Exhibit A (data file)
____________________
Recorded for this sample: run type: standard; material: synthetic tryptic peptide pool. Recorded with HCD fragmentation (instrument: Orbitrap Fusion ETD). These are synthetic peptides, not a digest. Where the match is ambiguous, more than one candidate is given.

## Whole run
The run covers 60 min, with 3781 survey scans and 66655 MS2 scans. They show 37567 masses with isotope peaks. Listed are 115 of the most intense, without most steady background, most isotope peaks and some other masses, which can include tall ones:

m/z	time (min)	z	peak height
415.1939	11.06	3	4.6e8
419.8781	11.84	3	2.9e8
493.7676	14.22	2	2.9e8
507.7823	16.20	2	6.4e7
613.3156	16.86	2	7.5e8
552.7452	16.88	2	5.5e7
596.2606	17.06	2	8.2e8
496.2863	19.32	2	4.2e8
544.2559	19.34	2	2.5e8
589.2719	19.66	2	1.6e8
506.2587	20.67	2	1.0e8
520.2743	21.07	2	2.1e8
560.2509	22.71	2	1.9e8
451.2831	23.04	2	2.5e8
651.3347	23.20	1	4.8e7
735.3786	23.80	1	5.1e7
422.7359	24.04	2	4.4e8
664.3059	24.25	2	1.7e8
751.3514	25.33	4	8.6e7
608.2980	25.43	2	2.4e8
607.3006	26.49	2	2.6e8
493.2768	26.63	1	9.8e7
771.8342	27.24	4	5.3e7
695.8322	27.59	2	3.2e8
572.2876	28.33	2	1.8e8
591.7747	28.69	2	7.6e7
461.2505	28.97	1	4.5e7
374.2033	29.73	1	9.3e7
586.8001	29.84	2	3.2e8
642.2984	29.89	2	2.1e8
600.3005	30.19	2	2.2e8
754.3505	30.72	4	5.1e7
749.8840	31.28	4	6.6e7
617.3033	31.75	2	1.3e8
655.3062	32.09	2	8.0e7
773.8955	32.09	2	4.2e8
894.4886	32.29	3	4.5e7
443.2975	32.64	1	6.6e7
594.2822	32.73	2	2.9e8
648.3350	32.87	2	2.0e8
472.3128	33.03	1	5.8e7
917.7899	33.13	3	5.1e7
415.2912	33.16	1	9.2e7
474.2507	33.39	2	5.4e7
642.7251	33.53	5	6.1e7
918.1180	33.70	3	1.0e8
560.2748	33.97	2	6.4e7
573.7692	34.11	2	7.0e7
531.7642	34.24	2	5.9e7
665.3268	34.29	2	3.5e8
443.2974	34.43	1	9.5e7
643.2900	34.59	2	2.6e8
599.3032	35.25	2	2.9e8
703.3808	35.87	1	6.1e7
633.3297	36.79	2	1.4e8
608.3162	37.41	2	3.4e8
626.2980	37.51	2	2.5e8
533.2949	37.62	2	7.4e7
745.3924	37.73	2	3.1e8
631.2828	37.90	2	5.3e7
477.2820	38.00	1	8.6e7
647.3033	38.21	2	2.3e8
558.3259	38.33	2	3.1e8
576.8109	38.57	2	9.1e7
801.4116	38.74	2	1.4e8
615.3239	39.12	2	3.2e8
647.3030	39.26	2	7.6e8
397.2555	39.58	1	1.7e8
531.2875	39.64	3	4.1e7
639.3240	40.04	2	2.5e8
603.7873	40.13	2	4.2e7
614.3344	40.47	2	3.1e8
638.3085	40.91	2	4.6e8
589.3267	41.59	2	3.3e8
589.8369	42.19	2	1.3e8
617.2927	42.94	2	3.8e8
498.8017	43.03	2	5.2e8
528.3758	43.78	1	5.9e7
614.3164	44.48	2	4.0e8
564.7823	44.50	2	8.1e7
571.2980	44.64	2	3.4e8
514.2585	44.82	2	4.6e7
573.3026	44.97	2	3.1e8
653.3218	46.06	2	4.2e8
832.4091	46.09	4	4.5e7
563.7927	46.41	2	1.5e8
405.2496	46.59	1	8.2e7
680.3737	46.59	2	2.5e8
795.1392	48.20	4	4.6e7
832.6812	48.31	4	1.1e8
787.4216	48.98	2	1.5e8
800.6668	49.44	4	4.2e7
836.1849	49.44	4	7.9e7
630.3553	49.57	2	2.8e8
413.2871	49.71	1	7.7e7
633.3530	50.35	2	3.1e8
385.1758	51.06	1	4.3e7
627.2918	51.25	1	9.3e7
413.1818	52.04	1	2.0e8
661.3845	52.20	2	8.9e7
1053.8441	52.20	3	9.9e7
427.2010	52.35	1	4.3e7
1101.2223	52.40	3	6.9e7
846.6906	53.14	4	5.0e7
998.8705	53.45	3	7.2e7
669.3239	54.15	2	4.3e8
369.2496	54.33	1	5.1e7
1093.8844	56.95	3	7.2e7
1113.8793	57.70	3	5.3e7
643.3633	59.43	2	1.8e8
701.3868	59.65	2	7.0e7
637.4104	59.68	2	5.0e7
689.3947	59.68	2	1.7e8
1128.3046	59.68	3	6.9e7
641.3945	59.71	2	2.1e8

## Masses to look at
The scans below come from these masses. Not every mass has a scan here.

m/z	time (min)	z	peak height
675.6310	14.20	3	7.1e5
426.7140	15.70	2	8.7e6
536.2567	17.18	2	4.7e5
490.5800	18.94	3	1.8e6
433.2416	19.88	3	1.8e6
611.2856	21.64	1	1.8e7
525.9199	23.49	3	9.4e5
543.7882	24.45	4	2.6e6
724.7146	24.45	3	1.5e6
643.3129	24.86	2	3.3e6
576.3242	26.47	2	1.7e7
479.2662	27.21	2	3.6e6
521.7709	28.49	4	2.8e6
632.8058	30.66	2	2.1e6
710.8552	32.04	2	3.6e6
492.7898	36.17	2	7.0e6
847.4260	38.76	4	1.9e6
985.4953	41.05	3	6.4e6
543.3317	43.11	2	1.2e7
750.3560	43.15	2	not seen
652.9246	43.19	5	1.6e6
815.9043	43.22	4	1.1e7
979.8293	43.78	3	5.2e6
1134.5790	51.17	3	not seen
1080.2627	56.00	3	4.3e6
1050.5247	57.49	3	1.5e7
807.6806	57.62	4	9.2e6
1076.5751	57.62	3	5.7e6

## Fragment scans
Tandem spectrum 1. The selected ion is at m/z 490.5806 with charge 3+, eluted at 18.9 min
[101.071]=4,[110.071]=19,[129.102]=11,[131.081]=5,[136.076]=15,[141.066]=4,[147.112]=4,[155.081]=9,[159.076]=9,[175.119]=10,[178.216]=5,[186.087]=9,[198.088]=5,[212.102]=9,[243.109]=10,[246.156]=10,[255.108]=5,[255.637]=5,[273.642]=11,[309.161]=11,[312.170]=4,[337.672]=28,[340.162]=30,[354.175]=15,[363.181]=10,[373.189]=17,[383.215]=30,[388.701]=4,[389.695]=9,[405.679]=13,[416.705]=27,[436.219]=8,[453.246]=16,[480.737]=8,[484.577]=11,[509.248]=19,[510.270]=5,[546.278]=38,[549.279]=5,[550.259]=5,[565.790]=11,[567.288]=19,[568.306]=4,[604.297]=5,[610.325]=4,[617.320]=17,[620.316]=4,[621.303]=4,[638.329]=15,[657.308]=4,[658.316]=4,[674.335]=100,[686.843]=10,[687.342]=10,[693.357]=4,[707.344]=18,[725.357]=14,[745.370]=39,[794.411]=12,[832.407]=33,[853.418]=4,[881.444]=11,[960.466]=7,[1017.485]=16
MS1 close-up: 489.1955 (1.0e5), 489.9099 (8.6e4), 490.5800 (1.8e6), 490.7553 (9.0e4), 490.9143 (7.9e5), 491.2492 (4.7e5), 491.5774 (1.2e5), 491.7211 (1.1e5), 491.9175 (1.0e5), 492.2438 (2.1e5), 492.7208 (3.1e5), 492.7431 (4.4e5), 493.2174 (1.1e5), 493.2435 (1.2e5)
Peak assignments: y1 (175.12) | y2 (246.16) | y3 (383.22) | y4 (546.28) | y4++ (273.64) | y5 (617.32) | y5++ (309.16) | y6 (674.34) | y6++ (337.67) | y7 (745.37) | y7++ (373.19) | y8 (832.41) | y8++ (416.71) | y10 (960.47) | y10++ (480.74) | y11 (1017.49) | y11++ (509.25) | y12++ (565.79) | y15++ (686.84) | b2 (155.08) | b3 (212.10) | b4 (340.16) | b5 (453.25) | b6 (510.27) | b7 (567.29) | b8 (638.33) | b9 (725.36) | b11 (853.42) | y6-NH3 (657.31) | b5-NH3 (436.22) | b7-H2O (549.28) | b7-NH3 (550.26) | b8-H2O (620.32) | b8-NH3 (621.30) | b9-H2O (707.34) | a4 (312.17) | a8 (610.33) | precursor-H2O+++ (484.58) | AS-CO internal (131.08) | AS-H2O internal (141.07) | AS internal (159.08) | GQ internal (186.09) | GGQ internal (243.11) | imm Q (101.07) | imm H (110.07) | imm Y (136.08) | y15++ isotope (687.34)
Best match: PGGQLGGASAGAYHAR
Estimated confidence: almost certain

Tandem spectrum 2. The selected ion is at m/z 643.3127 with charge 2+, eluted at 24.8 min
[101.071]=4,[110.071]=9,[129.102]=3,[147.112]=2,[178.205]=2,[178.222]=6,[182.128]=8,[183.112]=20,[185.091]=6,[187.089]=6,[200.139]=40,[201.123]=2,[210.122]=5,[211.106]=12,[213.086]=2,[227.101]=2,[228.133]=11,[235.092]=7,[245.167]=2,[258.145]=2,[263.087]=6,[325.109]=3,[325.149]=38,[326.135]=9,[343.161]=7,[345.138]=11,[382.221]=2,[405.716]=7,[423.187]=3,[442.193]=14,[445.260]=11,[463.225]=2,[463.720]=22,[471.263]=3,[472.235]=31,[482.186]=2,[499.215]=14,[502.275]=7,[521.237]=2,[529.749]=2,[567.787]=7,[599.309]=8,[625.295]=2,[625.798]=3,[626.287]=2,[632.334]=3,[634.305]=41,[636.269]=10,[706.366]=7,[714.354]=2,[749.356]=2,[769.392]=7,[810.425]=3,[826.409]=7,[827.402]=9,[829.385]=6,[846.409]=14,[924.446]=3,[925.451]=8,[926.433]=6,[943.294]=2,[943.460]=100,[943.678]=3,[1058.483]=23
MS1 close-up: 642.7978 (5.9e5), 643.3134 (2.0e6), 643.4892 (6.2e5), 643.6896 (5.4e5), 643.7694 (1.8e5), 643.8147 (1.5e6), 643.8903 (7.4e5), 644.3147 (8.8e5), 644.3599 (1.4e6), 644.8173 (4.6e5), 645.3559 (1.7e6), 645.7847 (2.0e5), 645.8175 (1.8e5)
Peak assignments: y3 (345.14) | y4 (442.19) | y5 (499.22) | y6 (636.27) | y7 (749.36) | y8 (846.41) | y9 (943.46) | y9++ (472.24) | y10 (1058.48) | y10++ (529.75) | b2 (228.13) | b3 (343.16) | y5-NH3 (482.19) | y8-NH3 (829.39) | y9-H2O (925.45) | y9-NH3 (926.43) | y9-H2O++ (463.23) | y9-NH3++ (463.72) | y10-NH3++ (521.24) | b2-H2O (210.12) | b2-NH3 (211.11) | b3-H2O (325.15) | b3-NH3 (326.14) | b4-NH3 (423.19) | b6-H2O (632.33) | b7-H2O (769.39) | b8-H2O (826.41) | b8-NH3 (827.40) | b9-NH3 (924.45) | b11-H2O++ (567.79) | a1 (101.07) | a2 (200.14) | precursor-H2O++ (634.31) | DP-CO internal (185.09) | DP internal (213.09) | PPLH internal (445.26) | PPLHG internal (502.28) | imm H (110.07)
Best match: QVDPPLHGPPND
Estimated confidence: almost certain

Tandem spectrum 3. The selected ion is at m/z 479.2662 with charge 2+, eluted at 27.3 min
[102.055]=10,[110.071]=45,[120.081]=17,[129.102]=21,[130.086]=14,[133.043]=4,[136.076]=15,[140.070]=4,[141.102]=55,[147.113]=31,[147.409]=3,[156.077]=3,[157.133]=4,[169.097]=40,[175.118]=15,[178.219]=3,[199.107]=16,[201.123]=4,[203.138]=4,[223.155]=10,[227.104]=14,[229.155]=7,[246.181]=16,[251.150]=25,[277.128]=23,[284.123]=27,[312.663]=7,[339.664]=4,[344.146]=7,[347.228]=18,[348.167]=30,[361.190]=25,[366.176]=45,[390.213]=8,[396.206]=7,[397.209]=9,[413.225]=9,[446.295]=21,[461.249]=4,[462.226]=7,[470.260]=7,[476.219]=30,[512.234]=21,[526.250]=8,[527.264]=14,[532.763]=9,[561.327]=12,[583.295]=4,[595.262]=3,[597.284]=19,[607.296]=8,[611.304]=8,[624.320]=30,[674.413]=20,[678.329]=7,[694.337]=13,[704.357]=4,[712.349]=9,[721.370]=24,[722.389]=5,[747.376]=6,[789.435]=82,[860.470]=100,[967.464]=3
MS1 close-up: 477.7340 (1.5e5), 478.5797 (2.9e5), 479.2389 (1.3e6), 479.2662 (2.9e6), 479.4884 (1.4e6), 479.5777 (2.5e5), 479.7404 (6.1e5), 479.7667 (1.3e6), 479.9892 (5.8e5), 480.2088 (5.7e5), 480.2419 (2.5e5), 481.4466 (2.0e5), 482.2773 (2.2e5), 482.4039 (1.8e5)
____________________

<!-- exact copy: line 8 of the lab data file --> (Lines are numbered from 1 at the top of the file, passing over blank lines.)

507.7823	16.20	2	6.4e7